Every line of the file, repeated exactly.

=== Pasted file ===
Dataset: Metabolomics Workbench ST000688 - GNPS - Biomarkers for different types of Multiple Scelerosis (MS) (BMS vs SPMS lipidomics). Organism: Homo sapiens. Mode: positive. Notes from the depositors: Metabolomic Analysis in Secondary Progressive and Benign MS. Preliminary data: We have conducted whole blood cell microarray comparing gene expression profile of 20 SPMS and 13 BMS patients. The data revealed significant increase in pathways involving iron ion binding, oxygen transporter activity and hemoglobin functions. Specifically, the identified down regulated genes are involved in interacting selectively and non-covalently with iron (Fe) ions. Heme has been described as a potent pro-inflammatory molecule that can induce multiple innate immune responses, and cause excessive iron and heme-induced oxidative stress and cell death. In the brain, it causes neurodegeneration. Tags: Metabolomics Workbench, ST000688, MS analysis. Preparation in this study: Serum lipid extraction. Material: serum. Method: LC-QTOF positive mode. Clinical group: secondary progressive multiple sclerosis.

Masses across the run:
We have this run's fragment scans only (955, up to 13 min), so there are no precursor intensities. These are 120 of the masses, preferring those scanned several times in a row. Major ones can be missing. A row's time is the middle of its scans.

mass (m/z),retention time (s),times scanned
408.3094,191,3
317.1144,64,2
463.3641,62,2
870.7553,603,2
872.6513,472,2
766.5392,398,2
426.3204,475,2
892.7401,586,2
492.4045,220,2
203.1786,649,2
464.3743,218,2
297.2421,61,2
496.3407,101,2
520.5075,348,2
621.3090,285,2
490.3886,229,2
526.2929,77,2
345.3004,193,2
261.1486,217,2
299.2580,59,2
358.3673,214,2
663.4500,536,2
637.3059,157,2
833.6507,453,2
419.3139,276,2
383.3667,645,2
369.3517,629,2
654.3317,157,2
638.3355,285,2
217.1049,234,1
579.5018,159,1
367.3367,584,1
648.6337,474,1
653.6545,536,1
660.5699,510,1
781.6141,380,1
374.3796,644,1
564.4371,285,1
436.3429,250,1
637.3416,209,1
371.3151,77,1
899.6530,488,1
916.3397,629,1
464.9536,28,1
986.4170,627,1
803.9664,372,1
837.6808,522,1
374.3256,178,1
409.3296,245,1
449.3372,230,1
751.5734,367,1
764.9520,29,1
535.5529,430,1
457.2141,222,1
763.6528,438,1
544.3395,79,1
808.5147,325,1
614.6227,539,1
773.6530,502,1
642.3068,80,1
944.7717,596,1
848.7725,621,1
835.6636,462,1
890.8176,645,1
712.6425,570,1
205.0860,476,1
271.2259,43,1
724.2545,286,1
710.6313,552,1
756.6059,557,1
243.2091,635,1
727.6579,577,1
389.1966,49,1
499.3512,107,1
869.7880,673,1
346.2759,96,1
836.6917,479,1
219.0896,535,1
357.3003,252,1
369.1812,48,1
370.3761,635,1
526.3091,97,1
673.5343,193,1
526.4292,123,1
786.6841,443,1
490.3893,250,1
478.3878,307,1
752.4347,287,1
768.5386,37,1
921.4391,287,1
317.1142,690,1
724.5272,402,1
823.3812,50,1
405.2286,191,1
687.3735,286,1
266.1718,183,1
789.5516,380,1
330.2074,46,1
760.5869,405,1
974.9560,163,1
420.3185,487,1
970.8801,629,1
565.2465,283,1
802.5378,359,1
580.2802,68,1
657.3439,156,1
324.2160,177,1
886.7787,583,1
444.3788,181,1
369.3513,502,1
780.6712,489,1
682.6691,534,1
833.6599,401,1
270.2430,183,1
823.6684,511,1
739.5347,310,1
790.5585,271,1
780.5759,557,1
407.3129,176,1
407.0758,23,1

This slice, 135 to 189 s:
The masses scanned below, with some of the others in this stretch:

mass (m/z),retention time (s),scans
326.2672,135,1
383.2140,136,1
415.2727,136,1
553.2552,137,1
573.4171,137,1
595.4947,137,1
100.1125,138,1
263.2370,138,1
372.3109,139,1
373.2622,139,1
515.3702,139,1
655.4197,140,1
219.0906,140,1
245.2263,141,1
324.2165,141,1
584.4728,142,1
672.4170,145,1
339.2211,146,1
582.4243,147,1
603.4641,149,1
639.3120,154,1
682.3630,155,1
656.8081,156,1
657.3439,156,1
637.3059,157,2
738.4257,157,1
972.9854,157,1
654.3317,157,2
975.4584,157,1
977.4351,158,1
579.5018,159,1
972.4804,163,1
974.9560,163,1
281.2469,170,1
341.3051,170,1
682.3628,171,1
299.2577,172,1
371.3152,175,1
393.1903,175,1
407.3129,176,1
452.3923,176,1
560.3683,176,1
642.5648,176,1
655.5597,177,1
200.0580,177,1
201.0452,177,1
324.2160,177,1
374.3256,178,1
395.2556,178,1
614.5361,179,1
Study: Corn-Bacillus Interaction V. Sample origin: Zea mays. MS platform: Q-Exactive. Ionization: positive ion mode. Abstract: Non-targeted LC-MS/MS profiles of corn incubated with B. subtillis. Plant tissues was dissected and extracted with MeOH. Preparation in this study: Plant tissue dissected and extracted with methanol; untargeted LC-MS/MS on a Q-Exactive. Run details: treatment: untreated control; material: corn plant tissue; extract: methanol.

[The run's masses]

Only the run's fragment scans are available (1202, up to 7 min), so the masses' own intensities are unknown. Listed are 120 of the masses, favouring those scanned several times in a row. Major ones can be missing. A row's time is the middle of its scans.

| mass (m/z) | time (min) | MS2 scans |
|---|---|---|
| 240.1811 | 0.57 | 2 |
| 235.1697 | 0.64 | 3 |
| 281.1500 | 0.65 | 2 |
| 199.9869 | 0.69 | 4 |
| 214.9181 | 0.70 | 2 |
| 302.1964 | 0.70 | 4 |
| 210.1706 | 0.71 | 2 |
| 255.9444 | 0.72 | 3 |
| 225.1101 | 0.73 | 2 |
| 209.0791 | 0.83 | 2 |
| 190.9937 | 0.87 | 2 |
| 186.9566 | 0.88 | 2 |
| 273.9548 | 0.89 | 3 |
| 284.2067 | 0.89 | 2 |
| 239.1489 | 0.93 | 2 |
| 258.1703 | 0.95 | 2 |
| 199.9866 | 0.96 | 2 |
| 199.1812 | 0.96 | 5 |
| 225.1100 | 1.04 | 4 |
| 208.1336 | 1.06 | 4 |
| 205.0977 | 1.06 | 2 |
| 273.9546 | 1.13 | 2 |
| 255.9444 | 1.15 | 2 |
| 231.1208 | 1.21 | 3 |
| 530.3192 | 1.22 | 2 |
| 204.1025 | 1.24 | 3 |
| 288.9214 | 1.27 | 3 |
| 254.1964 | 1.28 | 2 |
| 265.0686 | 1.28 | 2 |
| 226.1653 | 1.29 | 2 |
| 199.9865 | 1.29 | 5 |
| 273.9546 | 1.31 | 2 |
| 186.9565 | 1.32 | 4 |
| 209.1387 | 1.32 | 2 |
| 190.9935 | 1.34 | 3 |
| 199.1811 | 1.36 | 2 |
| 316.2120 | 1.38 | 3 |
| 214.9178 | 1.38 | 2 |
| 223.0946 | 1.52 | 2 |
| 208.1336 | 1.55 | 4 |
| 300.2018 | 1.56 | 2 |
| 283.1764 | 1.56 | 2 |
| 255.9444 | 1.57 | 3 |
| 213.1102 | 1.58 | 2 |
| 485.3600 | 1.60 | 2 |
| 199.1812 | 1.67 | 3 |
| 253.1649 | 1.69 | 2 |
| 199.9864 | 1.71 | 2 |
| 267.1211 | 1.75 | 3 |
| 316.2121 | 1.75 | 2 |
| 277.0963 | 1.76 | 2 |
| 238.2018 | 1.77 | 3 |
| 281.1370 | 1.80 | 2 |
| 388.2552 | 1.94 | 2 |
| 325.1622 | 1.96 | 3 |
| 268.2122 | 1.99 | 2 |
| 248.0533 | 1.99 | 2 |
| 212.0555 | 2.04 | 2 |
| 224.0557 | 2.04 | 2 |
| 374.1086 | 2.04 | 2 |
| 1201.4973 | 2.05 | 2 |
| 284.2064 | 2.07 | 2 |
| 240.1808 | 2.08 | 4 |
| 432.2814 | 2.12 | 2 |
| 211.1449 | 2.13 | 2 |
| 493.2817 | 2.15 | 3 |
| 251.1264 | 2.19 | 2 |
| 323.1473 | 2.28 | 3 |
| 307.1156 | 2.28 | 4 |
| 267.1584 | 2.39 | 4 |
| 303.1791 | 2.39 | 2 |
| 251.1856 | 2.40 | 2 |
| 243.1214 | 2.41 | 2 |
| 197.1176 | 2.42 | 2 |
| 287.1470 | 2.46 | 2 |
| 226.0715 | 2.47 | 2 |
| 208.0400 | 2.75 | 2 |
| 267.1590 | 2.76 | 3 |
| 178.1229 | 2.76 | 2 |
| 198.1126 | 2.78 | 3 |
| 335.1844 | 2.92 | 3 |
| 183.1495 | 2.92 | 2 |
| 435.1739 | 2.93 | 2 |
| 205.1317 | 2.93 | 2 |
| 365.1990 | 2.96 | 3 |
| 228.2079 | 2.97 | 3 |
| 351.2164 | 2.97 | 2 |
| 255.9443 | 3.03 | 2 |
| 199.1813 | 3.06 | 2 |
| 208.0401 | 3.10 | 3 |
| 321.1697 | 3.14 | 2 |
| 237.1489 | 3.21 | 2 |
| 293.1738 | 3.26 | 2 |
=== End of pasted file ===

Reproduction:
Dataset: Metabolomics Workbench ST000688 - GNPS - Biomarkers for different types of Multiple Scelerosis (MS) (BMS vs SPMS lipidomics). Organism: Homo sapiens. Mode: positive. Notes from the depositors: Metabolomic Analysis in Secondary Progressive and Benign MS. Preliminary data: We have conducted whole blood cell microarray comparing gene expression profile of 20 SPMS and 13 BMS patients. The data revealed significant increase in pathways involving iron ion binding, oxygen transporter activity and hemoglobin functions. Specifically, the identified down regulated genes are involved in interacting selectively and non-covalently with iron (Fe) ions. Heme has been described as a potent pro-inflammatory molecule that can induce multiple innate immune responses, and cause excessive iron and heme-induced oxidative stress and cell death. In the brain, it causes neurodegeneration. Tags: Metabolomics Workbench, ST000688, MS analysis. Preparation in this study: Serum lipid extraction. Material: serum. Method: LC-QTOF positive mode. Clinical group: secondary progressive multiple sclerosis.

Masses across the run:
We have this run's fragment scans only (955, up to 13 min), so there are no precursor intensities. These are 120 of the masses, preferring those scanned several times in a row. Major ones can be missing. A row's time is the middle of its scans.

mass (m/z),retention time (s),times scanned
408.3094,191,3
317.1144,64,2
463.3641,62,2
870.7553,603,2
872.6513,472,2
766.5392,398,2
426.3204,475,2
892.7401,586,2
492.4045,220,2
203.1786,649,2
464.3743,218,2
297.2421,61,2
496.3407,101,2
520.5075,348,2
621.3090,285,2
490.3886,229,2
526.2929,77,2
345.3004,193,2
261.1486,217,2
299.2580,59,2
358.3673,214,2
663.4500,536,2
637.3059,157,2
833.6507,453,2
419.3139,276,2
383.3667,645,2
369.3517,629,2
654.3317,157,2
638.3355,285,2
217.1049,234,1
579.5018,159,1
367.3367,584,1
648.6337,474,1
653.6545,536,1
660.5699,510,1
781.6141,380,1
374.3796,644,1
564.4371,285,1
436.3429,250,1
637.3416,209,1
371.3151,77,1
899.6530,488,1
916.3397,629,1
464.9536,28,1
986.4170,627,1
803.9664,372,1
837.6808,522,1
374.3256,178,1
409.3296,245,1
449.3372,230,1
751.5734,367,1
764.9520,29,1
535.5529,430,1
457.2141,222,1
763.6528,438,1
544.3395,79,1
808.5147,325,1
614.6227,539,1
773.6530,502,1
642.3068,80,1
944.7717,596,1
848.7725,621,1
835.6636,462,1
890.8176,645,1
712.6425,570,1
205.0860,476,1
271.2259,43,1
724.2545,286,1
710.6313,552,1
756.6059,557,1
243.2091,635,1
727.6579,577,1
389.1966,49,1
499.3512,107,1
869.7880,673,1
346.2759,96,1
836.6917,479,1
219.0896,535,1
357.3003,252,1
369.1812,48,1
370.3761,635,1
526.3091,97,1
673.5343,193,1
526.4292,123,1
786.6841,443,1
490.3893,250,1
478.3878,307,1
752.4347,287,1
768.5386,37,1
921.4391,287,1
317.1142,690,1
724.5272,402,1
823.3812,50,1
405.2286,191,1
687.3735,286,1
266.1718,183,1
789.5516,380,1
330.2074,46,1
760.5869,405,1
974.9560,163,1
420.3185,487,1
970.8801,629,1
565.2465,283,1
802.5378,359,1
580.2802,68,1
657.3439,156,1
324.2160,177,1
886.7787,583,1
444.3788,181,1
369.3513,502,1
780.6712,489,1
682.6691,534,1
833.6599,401,1
270.2430,183,1
823.6684,511,1
739.5347,310,1
790.5585,271,1
780.5759,557,1
407.3129,176,1
407.0758,23,1

This slice, 135 to 189 s:
The masses scanned below, with some of the others in this stretch:

mass (m/z),retention time (s),scans
326.2672,135,1
383.2140,136,1
415.2727,136,1
553.2552,137,1
573.4171,137,1
595.4947,137,1
100.1125,138,1
263.2370,138,1
372.3109,139,1
373.2622,139,1
515.3702,139,1
655.4197,140,1
219.0906,140,1
245.2263,141,1
324.2165,141,1
584.4728,142,1
672.4170,145,1
339.2211,146,1
582.4243,147,1
603.4641,149,1
639.3120,154,1
682.3630,155,1
656.8081,156,1
657.3439,156,1
637.3059,157,2
738.4257,157,1
972.9854,157,1
654.3317,157,2
975.4584,157,1
977.4351,158,1
579.5018,159,1
972.4804,163,1
974.9560,163,1
281.2469,170,1
341.3051,170,1
682.3628,171,1
299.2577,172,1
371.3152,175,1
393.1903,175,1
407.3129,176,1
452.3923,176,1
560.3683,176,1
642.5648,176,1
655.5597,177,1
200.0580,177,1
201.0452,177,1
324.2160,177,1
374.3256,178,1
395.2556,178,1
614.5361,179,1
Study: Corn-Bacillus Interaction V. Sample origin: Zea mays. MS platform: Q-Exactive. Ionization: positive ion mode. Abstract: Non-targeted LC-MS/MS profiles of corn incubated with B. subtillis. Plant tissues was dissected and extracted with MeOH. Preparation in this study: Plant tissue dissected and extracted with methanol; untargeted LC-MS/MS on a Q-Exactive. Run details: treatment: untreated control; material: corn plant tissue; extract: methanol.

[The run's masses]

Only the run's fragment scans are available (1202, up to 7 min), so the masses' own intensities are unknown. Listed are 120 of the masses, favouring those scanned several times in a row. Major ones can be missing. A row's time is the middle of its scans.

| mass (m/z) | time (min) | MS2 scans |
|---|---|---|
| 240.1811 | 0.57 | 2 |
| 235.1697 | 0.64 | 3 |
| 281.1500 | 0.65 | 2 |
| 199.9869 | 0.69 | 4 |
| 214.9181 | 0.70 | 2 |
| 302.1964 | 0.70 | 4 |
| 210.1706 | 0.71 | 2 |
| 255.9444 | 0.72 | 3 |
| 225.1101 | 0.73 | 2 |
| 209.0791 | 0.83 | 2 |
| 190.9937 | 0.87 | 2 |
| 186.9566 | 0.88 | 2 |
| 273.9548 | 0.89 | 3 |
| 284.2067 | 0.89 | 2 |
| 239.1489 | 0.93 | 2 |
| 258.1703 | 0.95 | 2 |
| 199.9866 | 0.96 | 2 |
| 199.1812 | 0.96 | 5 |
| 225.1100 | 1.04 | 4 |
| 208.1336 | 1.06 | 4 |
| 205.0977 | 1.06 | 2 |
| 273.9546 | 1.13 | 2 |
| 255.9444 | 1.15 | 2 |
| 231.1208 | 1.21 | 3 |
| 530.3192 | 1.22 | 2 |
| 204.1025 | 1.24 | 3 |
| 288.9214 | 1.27 | 3 |
| 254.1964 | 1.28 | 2 |
| 265.0686 | 1.28 | 2 |
| 226.1653 | 1.29 | 2 |
| 199.9865 | 1.29 | 5 |
| 273.9546 | 1.31 | 2 |
| 186.9565 | 1.32 | 4 |
| 209.1387 | 1.32 | 2 |
| 190.9935 | 1.34 | 3 |
| 199.1811 | 1.36 | 2 |
| 316.2120 | 1.38 | 3 |
| 214.9178 | 1.38 | 2 |
| 223.0946 | 1.52 | 2 |
| 208.1336 | 1.55 | 4 |
| 300.2018 | 1.56 | 2 |
| 283.1764 | 1.56 | 2 |
| 255.9444 | 1.57 | 3 |
| 213.1102 | 1.58 | 2 |
| 485.3600 | 1.60 | 2 |
| 199.1812 | 1.67 | 3 |
| 253.1649 | 1.69 | 2 |
| 199.9864 | 1.71 | 2 |
| 267.1211 | 1.75 | 3 |
| 316.2121 | 1.75 | 2 |
| 277.0963 | 1.76 | 2 |
| 238.2018 | 1.77 | 3 |
| 281.1370 | 1.80 | 2 |
| 388.2552 | 1.94 | 2 |
| 325.1622 | 1.96 | 3 |
| 268.2122 | 1.99 | 2 |
| 248.0533 | 1.99 | 2 |
| 212.0555 | 2.04 | 2 |
| 224.0557 | 2.04 | 2 |
| 374.1086 | 2.04 | 2 |
| 1201.4973 | 2.05 | 2 |
| 284.2064 | 2.07 | 2 |
| 240.1808 | 2.08 | 4 |
| 432.2814 | 2.12 | 2 |
| 211.1449 | 2.13 | 2 |
| 493.2817 | 2.15 | 3 |
| 251.1264 | 2.19 | 2 |
| 323.1473 | 2.28 | 3 |
| 307.1156 | 2.28 | 4 |
| 267.1584 | 2.39 | 4 |
| 303.1791 | 2.39 | 2 |
| 251.1856 | 2.40 | 2 |
| 243.1214 | 2.41 | 2 |
| 197.1176 | 2.42 | 2 |
| 287.1470 | 2.46 | 2 |
| 226.0715 | 2.47 | 2 |
| 208.0400 | 2.75 | 2 |
| 267.1590 | 2.76 | 3 |
| 178.1229 | 2.76 | 2 |
| 198.1126 | 2.78 | 3 |
| 335.1844 | 2.92 | 3 |
| 183.1495 | 2.92 | 2 |
| 435.1739 | 2.93 | 2 |
| 205.1317 | 2.93 | 2 |
| 365.1990 | 2.96 | 3 |
| 228.2079 | 2.97 | 3 |
| 351.2164 | 2.97 | 2 |
| 255.9443 | 3.03 | 2 |
| 199.1813 | 3.06 | 2 |
| 208.0401 | 3.10 | 3 |
| 321.1697 | 3.14 | 2 |
| 237.1489 | 3.21 | 2 |
| 293.1738 | 3.26 | 2 |